We are to remember that things were different then from what they are today. Because of the wearing of sandals, the feet would be considerably soiled even after only a short journey and would, therefore, need refreshing. It was the custom that the servant should come forth and make the guests comfortable—not to the inconvenience of the traveler, but to his further comfort. This was a menial service, which afforded Jesus the opportunity to impress upon His Apostles the lesson of the necessity of humility in all the members of the Body of Christ.

We do not get a lesson of the institution of a formal ceremony. It was only a case of necessity, of which the Lord took advantage to give a lesson of humility. No such need exists with us today. Our streets are paved and we wear shoes that are closely laced and are sufficient protection. So there is no necessity to wash each other's feet, at a public gathering, to have a public exhibition of feet-washing.

The incident affords a lesson in humility to us as well as it afforded one to the Apostles. We should be glad to do any service, even to the humblest of the members of Christ, in whatever way the opportunity may come. There is no suggestion in the Scriptures that feet-washing was ever done as a ceremony. We have an intimation, however, that feet-washing was a custom in Palestine. In I Tim. 5:9-16, we read that if a widowed sister had washed the saints' feet, meaning that if she had shown such a disposition, St. Paul would advocate a special care for such a sister in need; for she had manifested a loyal and true spirit.

There are some very good Christian people who have adopted feet-washing as a religious custom. We are not to berate them unnecessarily for following their consciences. Rather we should say to them that so long as they think they are doing the Lord's will, they are right to follow the custom; but that the Scriptures relate only this one case where the feet-washing was done in public, and it was very unlikely, therefore, that it was ever done in public by the Church except on this occasion. As the [R5091 : page 275] commandment, "Thou shalt not kill," has a deeper meaning than that one shall not take the life of another, so this washing of feet has a deeper meaning. Throughout His ministry Jesus indicated the deeper thought by His treatment of others; He lightened the burden and happified the condition of those with whom He came in contact. So we should do all in our power for the consecrated ones, members of Christ's Body.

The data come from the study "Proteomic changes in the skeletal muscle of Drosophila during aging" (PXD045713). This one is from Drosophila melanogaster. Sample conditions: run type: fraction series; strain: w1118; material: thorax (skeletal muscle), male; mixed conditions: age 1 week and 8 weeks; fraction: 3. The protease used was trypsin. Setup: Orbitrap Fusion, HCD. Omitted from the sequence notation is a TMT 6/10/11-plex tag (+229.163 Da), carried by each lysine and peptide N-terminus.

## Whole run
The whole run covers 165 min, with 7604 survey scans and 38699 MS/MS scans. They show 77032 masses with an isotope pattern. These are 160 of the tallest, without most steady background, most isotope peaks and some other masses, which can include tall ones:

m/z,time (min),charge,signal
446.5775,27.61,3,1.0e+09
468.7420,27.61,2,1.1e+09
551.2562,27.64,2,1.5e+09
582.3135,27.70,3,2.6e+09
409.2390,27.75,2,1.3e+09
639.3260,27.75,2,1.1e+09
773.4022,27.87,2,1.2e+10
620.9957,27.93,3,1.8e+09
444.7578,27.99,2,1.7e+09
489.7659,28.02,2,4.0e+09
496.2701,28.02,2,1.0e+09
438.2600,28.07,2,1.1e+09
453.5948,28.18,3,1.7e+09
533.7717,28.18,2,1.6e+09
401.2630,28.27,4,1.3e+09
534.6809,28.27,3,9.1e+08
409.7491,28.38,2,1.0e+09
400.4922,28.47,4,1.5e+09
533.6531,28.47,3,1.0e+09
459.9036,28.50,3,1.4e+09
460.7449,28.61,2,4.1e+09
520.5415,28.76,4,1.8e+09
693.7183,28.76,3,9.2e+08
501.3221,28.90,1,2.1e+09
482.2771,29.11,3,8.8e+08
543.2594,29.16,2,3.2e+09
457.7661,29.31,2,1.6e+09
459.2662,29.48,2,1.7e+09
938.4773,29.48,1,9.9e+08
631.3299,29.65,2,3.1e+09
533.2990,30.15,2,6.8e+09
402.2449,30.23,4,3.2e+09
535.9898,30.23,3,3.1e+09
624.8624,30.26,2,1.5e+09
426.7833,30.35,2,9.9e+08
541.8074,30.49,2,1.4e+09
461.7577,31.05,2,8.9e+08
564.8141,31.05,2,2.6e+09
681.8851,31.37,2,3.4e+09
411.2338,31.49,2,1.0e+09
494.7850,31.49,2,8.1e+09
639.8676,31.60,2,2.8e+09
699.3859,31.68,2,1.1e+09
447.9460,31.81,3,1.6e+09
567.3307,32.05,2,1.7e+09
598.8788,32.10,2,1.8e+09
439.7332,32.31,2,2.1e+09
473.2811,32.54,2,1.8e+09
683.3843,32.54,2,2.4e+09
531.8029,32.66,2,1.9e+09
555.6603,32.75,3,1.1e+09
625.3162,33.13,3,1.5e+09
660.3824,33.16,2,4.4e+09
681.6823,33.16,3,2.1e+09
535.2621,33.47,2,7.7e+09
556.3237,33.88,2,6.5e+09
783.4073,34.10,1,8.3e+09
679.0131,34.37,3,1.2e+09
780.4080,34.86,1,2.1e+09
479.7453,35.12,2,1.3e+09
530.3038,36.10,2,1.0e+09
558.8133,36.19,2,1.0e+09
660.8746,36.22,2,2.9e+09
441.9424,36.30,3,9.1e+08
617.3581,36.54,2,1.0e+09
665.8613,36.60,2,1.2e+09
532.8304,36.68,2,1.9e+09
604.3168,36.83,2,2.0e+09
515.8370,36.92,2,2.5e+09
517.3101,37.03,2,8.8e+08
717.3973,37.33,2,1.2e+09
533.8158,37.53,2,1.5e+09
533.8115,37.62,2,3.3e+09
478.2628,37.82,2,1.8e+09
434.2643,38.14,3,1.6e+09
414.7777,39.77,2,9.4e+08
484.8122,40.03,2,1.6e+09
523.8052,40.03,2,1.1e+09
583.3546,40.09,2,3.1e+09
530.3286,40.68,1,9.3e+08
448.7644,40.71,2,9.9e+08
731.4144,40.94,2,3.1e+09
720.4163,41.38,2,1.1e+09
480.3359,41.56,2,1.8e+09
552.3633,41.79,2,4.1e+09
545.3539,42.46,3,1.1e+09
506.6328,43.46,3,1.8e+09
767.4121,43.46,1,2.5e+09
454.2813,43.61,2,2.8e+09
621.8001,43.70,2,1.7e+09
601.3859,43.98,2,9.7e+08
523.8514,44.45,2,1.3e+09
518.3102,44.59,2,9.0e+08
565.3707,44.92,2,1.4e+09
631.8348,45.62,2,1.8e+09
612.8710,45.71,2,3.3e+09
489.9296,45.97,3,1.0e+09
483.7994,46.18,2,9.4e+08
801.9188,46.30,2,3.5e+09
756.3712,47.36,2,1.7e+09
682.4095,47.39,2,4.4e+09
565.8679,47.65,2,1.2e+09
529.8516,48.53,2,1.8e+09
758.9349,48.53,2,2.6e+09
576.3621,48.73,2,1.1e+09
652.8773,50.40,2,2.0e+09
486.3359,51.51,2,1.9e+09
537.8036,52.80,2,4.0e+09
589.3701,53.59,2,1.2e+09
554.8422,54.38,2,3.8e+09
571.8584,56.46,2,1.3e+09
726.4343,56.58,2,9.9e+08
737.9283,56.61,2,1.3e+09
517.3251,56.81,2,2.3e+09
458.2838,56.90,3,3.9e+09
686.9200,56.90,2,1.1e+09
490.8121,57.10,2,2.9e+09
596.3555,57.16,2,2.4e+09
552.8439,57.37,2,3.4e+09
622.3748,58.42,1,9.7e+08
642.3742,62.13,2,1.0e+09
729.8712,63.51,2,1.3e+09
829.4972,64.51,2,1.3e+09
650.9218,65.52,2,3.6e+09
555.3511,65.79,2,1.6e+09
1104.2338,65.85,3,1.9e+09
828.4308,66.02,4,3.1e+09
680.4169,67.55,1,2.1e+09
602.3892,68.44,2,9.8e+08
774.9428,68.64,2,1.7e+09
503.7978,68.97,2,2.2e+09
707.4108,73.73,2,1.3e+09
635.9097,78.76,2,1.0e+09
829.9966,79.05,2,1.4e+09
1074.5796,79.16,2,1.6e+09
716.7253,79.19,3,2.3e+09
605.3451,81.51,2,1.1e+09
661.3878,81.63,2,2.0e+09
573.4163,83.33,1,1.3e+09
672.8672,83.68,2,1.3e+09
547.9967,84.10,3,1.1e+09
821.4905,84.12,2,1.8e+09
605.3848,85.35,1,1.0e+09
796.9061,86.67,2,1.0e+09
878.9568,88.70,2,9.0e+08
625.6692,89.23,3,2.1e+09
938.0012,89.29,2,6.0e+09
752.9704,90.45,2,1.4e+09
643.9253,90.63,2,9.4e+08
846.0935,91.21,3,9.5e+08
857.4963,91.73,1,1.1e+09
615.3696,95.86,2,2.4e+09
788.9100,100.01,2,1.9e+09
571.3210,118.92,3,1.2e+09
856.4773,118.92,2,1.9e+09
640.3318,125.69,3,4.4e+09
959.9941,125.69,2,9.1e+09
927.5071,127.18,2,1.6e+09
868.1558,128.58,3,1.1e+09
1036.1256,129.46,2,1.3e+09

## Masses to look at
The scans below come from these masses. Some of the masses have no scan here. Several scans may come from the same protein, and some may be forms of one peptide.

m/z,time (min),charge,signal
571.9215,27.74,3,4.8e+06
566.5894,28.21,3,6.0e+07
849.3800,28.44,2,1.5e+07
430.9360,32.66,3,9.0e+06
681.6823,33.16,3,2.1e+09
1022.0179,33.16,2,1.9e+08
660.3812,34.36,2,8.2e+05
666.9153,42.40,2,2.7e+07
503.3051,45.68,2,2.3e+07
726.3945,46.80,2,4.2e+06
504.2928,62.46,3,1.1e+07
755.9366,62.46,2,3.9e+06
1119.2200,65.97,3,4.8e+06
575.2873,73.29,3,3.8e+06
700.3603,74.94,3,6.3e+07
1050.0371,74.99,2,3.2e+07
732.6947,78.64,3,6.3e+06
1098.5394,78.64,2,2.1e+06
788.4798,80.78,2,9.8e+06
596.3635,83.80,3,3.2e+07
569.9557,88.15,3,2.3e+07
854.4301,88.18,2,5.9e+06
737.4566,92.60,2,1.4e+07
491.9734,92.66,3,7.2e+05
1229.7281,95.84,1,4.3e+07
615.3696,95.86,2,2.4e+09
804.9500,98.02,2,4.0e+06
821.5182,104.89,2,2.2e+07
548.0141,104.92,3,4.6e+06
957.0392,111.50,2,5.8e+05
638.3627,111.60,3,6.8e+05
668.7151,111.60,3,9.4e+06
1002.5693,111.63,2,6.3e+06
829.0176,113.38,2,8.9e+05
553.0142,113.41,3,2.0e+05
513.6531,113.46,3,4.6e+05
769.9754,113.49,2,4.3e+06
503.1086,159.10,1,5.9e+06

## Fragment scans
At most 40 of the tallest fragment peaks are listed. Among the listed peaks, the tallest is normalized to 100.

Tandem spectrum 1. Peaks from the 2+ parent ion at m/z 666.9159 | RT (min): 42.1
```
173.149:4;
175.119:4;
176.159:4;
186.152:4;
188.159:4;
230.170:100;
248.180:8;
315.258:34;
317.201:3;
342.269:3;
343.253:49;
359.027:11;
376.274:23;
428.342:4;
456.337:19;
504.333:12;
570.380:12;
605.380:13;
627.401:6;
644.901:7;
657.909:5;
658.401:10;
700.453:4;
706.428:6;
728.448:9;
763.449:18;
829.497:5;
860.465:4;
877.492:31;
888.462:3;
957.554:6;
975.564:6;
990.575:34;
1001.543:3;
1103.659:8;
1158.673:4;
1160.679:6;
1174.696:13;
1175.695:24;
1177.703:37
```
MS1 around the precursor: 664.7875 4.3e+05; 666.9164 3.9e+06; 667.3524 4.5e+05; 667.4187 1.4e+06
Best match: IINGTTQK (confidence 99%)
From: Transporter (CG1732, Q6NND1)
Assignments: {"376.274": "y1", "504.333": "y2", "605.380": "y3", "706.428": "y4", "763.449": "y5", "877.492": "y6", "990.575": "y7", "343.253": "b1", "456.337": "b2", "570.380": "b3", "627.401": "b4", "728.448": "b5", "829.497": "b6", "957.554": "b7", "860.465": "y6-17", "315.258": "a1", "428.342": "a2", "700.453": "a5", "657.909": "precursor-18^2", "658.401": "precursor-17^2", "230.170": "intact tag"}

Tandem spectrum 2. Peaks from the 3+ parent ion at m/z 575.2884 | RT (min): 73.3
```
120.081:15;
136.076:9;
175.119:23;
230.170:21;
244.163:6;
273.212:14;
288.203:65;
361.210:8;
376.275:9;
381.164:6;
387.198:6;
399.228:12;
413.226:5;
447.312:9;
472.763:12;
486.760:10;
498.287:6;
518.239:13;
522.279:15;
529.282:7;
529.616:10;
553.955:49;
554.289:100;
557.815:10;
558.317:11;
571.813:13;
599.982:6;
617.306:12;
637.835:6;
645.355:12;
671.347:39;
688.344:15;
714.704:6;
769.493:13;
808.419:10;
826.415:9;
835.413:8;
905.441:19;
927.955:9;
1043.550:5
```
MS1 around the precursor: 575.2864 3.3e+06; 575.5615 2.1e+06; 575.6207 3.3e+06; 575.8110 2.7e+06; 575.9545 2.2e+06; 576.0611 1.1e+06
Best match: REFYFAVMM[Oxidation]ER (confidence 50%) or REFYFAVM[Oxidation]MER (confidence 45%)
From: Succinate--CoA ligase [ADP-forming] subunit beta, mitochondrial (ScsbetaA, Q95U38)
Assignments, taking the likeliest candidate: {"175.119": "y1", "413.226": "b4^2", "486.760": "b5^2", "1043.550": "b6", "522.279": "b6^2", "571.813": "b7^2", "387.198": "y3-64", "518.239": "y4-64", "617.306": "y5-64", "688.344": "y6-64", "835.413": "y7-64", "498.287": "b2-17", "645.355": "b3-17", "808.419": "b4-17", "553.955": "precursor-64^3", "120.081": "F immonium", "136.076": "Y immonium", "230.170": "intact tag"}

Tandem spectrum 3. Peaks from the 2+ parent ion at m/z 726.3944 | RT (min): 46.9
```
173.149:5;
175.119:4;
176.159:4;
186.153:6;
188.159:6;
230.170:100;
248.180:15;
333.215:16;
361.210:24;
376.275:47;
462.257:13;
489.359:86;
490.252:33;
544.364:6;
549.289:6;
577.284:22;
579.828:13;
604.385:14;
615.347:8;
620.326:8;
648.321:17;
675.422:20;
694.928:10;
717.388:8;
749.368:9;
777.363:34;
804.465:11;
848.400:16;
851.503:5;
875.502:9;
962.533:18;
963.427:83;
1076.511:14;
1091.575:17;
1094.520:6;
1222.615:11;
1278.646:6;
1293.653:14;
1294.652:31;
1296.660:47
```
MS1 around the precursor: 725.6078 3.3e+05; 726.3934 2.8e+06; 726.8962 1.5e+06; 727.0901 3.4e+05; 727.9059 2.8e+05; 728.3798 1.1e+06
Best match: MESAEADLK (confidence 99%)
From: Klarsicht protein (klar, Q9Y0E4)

This lesson suggests that the members of Christ's Body should have a mutual watch-care over one another's welfare; to keep each other pure, holy, clean and to assist one another in overcoming the trials, temptations and besetments of this present evil world, arising from the three sources of temptation—the world, the flesh and the Devil. Only as we cultivate the various graces of the Spirit—meekness, gentleness, patience, brotherly-kindness, love—can we hope to be specially helpful to others in putting on these adornments of character and purities of life, and in getting rid of the defilements of the world and of the flesh.